Although the ICMJE  recommends that journals should establish their own policies with local legal guidance, they also recommend that consent forms should be archived with the journal, the authors, or both. The criticism that subjects’ identifiable personal data are transferred to the journal by the submission of signed consent forms has been raised . On this issue, the ICMJE suggests that, to protect patient confidentiality, journals may decide that the author archives the consent form and provides the journal with a written statement that they have received and archived written patient consent. In our study, approximately 30% of journals required submission of a signed consent form, and 56.5% of journals stored submitted consent forms indefinitely. In their report on patient confidentiality and publishing, Bal et al  state that consent forms should be explicit that identifiable personal information will be transferred to a journal for publication. One journal required statements about the submission of signed consent forms to the publisher as part of the consent form. However, a statement about submitting signed consent forms to the publisher was not found in half of journals’ consent forms reviewed in our study, despite including statements about submission of consent forms in their instructions for authors. We suggest that it is possible that subjects may not notice or be made sufficiently aware that their information will be transferred to a journal for publication.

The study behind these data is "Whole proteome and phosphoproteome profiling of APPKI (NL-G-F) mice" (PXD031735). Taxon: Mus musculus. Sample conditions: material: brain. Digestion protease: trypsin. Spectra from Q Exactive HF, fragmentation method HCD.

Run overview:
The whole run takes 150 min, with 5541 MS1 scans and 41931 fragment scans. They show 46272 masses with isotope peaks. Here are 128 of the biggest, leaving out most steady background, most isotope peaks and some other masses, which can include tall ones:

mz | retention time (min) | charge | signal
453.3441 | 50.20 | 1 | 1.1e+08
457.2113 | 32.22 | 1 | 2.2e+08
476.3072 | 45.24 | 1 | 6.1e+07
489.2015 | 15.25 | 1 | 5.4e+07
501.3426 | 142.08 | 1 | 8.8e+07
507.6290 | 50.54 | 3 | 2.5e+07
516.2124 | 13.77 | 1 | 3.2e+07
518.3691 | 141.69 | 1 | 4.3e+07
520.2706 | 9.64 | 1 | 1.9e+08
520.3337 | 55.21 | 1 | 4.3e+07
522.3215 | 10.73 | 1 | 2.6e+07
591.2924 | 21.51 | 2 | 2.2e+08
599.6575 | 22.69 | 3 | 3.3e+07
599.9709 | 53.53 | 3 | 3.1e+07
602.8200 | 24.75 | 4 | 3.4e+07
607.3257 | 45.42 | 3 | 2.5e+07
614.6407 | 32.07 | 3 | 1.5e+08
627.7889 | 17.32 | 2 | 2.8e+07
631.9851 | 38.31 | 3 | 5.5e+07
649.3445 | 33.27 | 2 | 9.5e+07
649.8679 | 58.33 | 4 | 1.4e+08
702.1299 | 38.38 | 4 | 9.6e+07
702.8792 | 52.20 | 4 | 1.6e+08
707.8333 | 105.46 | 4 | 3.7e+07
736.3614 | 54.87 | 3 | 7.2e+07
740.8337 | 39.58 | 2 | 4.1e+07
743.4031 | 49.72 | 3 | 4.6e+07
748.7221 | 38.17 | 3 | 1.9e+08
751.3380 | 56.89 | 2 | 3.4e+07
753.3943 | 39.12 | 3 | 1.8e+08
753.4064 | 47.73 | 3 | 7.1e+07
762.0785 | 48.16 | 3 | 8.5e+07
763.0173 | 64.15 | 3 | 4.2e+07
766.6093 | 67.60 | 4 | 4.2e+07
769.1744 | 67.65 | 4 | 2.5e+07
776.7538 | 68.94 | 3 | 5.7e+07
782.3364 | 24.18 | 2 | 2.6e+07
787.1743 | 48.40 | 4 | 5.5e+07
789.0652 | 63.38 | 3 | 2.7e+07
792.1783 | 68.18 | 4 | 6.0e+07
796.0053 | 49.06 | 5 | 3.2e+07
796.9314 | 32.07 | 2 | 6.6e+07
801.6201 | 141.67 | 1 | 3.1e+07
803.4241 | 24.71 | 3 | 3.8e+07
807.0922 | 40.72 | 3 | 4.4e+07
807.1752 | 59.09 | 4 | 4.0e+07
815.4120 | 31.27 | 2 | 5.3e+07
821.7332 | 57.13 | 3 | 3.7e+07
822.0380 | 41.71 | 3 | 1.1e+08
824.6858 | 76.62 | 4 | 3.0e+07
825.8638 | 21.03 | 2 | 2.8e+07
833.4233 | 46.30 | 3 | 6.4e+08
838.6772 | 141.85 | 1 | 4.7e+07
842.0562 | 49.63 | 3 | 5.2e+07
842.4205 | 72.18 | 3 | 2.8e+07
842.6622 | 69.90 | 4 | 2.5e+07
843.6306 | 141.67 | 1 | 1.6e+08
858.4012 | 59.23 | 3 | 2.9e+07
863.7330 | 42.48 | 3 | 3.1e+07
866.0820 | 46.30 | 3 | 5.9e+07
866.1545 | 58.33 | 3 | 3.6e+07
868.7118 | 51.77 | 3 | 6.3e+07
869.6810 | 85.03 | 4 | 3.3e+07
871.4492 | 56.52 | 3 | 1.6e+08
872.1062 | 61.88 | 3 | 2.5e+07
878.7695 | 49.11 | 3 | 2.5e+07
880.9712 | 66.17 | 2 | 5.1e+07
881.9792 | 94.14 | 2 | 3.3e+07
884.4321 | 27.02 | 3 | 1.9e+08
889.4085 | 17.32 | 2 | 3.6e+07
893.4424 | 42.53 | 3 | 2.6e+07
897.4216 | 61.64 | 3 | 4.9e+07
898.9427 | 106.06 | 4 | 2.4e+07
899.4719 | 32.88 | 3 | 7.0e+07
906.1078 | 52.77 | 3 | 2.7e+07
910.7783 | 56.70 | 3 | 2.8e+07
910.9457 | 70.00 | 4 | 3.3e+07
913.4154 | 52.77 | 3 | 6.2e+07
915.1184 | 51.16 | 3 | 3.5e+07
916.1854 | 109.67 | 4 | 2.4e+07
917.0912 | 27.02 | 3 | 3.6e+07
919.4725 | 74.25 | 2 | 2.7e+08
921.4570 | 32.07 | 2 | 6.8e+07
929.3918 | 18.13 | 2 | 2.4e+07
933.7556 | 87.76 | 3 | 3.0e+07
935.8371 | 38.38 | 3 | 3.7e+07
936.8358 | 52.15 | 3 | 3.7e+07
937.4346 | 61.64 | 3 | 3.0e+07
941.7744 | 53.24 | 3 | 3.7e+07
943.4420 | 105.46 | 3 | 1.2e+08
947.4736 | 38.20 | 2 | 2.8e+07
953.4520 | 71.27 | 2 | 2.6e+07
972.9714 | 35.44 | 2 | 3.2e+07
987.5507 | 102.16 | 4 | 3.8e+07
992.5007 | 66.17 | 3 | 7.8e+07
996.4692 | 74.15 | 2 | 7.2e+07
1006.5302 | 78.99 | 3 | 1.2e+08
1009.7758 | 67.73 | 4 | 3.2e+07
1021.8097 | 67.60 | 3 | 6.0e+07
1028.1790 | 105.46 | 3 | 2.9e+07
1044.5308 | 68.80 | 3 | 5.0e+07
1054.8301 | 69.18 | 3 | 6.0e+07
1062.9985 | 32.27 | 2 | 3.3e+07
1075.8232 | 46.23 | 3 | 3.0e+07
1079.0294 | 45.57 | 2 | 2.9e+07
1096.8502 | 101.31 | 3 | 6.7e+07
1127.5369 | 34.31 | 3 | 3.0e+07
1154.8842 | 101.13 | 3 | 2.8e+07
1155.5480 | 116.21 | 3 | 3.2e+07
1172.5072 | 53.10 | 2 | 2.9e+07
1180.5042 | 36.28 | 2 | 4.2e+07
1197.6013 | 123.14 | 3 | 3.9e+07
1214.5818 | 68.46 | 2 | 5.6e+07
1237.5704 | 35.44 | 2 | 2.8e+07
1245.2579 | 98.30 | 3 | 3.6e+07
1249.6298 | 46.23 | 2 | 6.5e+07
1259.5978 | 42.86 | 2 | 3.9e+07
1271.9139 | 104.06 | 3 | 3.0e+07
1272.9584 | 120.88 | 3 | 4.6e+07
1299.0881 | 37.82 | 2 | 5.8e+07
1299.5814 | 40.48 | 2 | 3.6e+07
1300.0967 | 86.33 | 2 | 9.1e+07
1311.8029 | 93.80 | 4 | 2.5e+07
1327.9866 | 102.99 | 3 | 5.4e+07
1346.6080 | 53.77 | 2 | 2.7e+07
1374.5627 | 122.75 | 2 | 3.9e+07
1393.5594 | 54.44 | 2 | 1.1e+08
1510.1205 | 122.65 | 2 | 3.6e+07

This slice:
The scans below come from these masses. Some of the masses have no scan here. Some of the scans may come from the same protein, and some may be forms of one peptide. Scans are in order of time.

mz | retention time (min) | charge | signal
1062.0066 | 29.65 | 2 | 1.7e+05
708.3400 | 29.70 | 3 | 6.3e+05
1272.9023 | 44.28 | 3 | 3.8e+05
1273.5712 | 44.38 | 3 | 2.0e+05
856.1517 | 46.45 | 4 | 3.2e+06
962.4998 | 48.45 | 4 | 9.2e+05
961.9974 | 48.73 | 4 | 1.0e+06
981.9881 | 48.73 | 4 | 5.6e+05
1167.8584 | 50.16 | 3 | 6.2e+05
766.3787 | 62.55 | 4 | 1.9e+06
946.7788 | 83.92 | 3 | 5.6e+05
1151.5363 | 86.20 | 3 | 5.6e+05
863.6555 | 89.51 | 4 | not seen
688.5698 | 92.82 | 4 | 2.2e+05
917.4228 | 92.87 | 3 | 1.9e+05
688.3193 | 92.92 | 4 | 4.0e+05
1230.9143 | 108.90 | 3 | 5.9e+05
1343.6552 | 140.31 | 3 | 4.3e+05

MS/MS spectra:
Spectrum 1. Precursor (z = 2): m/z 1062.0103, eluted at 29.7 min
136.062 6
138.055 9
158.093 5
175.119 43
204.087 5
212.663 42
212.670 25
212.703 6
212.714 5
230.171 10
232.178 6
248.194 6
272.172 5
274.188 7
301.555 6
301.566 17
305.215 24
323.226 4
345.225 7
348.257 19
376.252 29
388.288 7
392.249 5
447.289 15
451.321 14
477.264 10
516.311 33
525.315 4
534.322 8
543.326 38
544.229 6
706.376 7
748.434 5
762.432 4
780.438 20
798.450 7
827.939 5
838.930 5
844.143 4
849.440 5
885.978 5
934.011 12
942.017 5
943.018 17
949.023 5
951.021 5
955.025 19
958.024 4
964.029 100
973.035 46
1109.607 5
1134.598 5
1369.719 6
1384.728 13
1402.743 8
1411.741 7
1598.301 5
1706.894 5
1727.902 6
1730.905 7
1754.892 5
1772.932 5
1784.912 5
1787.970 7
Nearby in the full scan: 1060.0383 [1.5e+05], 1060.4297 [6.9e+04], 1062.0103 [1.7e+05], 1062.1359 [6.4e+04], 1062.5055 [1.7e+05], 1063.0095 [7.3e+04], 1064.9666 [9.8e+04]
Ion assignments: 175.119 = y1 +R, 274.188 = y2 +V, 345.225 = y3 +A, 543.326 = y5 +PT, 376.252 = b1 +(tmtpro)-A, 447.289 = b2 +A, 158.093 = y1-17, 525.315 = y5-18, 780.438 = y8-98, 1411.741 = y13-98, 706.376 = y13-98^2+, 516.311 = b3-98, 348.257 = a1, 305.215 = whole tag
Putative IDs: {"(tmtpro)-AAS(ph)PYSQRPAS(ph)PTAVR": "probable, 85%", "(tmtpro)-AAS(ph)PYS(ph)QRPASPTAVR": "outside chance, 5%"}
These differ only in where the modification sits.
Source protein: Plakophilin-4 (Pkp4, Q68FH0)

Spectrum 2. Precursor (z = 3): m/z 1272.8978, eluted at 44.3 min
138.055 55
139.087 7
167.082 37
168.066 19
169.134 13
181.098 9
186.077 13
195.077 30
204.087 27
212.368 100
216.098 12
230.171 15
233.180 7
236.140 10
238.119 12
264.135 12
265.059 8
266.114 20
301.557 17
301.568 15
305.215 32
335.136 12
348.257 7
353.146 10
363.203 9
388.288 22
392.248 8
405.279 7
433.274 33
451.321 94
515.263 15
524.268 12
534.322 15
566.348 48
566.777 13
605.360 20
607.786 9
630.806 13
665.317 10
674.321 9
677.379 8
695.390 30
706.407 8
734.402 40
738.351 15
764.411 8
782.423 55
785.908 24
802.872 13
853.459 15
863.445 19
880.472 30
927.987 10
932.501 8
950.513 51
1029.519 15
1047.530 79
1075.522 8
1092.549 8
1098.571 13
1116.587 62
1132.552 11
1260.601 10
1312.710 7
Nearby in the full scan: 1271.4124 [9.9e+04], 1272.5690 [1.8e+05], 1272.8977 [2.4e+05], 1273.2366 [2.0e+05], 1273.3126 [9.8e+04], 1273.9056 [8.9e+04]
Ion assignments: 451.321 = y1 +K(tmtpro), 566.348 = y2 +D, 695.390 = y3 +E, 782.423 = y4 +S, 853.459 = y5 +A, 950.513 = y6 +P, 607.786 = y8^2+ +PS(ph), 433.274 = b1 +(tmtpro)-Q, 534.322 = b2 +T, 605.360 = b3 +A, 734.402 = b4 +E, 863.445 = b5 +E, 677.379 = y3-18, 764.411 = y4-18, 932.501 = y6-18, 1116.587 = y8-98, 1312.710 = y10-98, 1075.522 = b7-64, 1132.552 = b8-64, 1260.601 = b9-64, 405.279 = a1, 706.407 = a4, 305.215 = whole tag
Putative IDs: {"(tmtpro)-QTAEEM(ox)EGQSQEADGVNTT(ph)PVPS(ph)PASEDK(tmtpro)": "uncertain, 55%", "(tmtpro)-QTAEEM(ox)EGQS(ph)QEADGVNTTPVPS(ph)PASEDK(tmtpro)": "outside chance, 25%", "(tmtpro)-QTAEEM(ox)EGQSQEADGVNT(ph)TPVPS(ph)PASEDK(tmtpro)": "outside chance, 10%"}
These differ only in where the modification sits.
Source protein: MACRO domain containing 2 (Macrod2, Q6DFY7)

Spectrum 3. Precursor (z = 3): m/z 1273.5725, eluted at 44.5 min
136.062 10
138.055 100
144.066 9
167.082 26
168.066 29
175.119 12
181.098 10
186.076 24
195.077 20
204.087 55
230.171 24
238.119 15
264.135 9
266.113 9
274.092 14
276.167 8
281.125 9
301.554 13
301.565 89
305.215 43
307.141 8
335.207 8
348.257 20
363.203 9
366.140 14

The questionnaire results indicated that the most common reason for requiring such a submission was to confirm that authors had obtained consent. To confirm the contents of the consent form was listed as the reason in fewer than half the journals reviewed in our study. In current practice, archiving signed consent forms is recommended by the ICMJE , and it is expected that the journal producing its own consent forms and requiring submission of signed consent forms is a way to ensure research ethics are complied with. In practice however, the issue of consent is between the author and the subject, and whether the publisher should take responsibility for subject consent, beyond supporting author’s ethical practice, requires further discussion. Although it may be viewed that author’s declaration to journals that they have obtained consent is sufficient , it is necessary to discuss the roles of editors and researchers in guaranteeing ethics.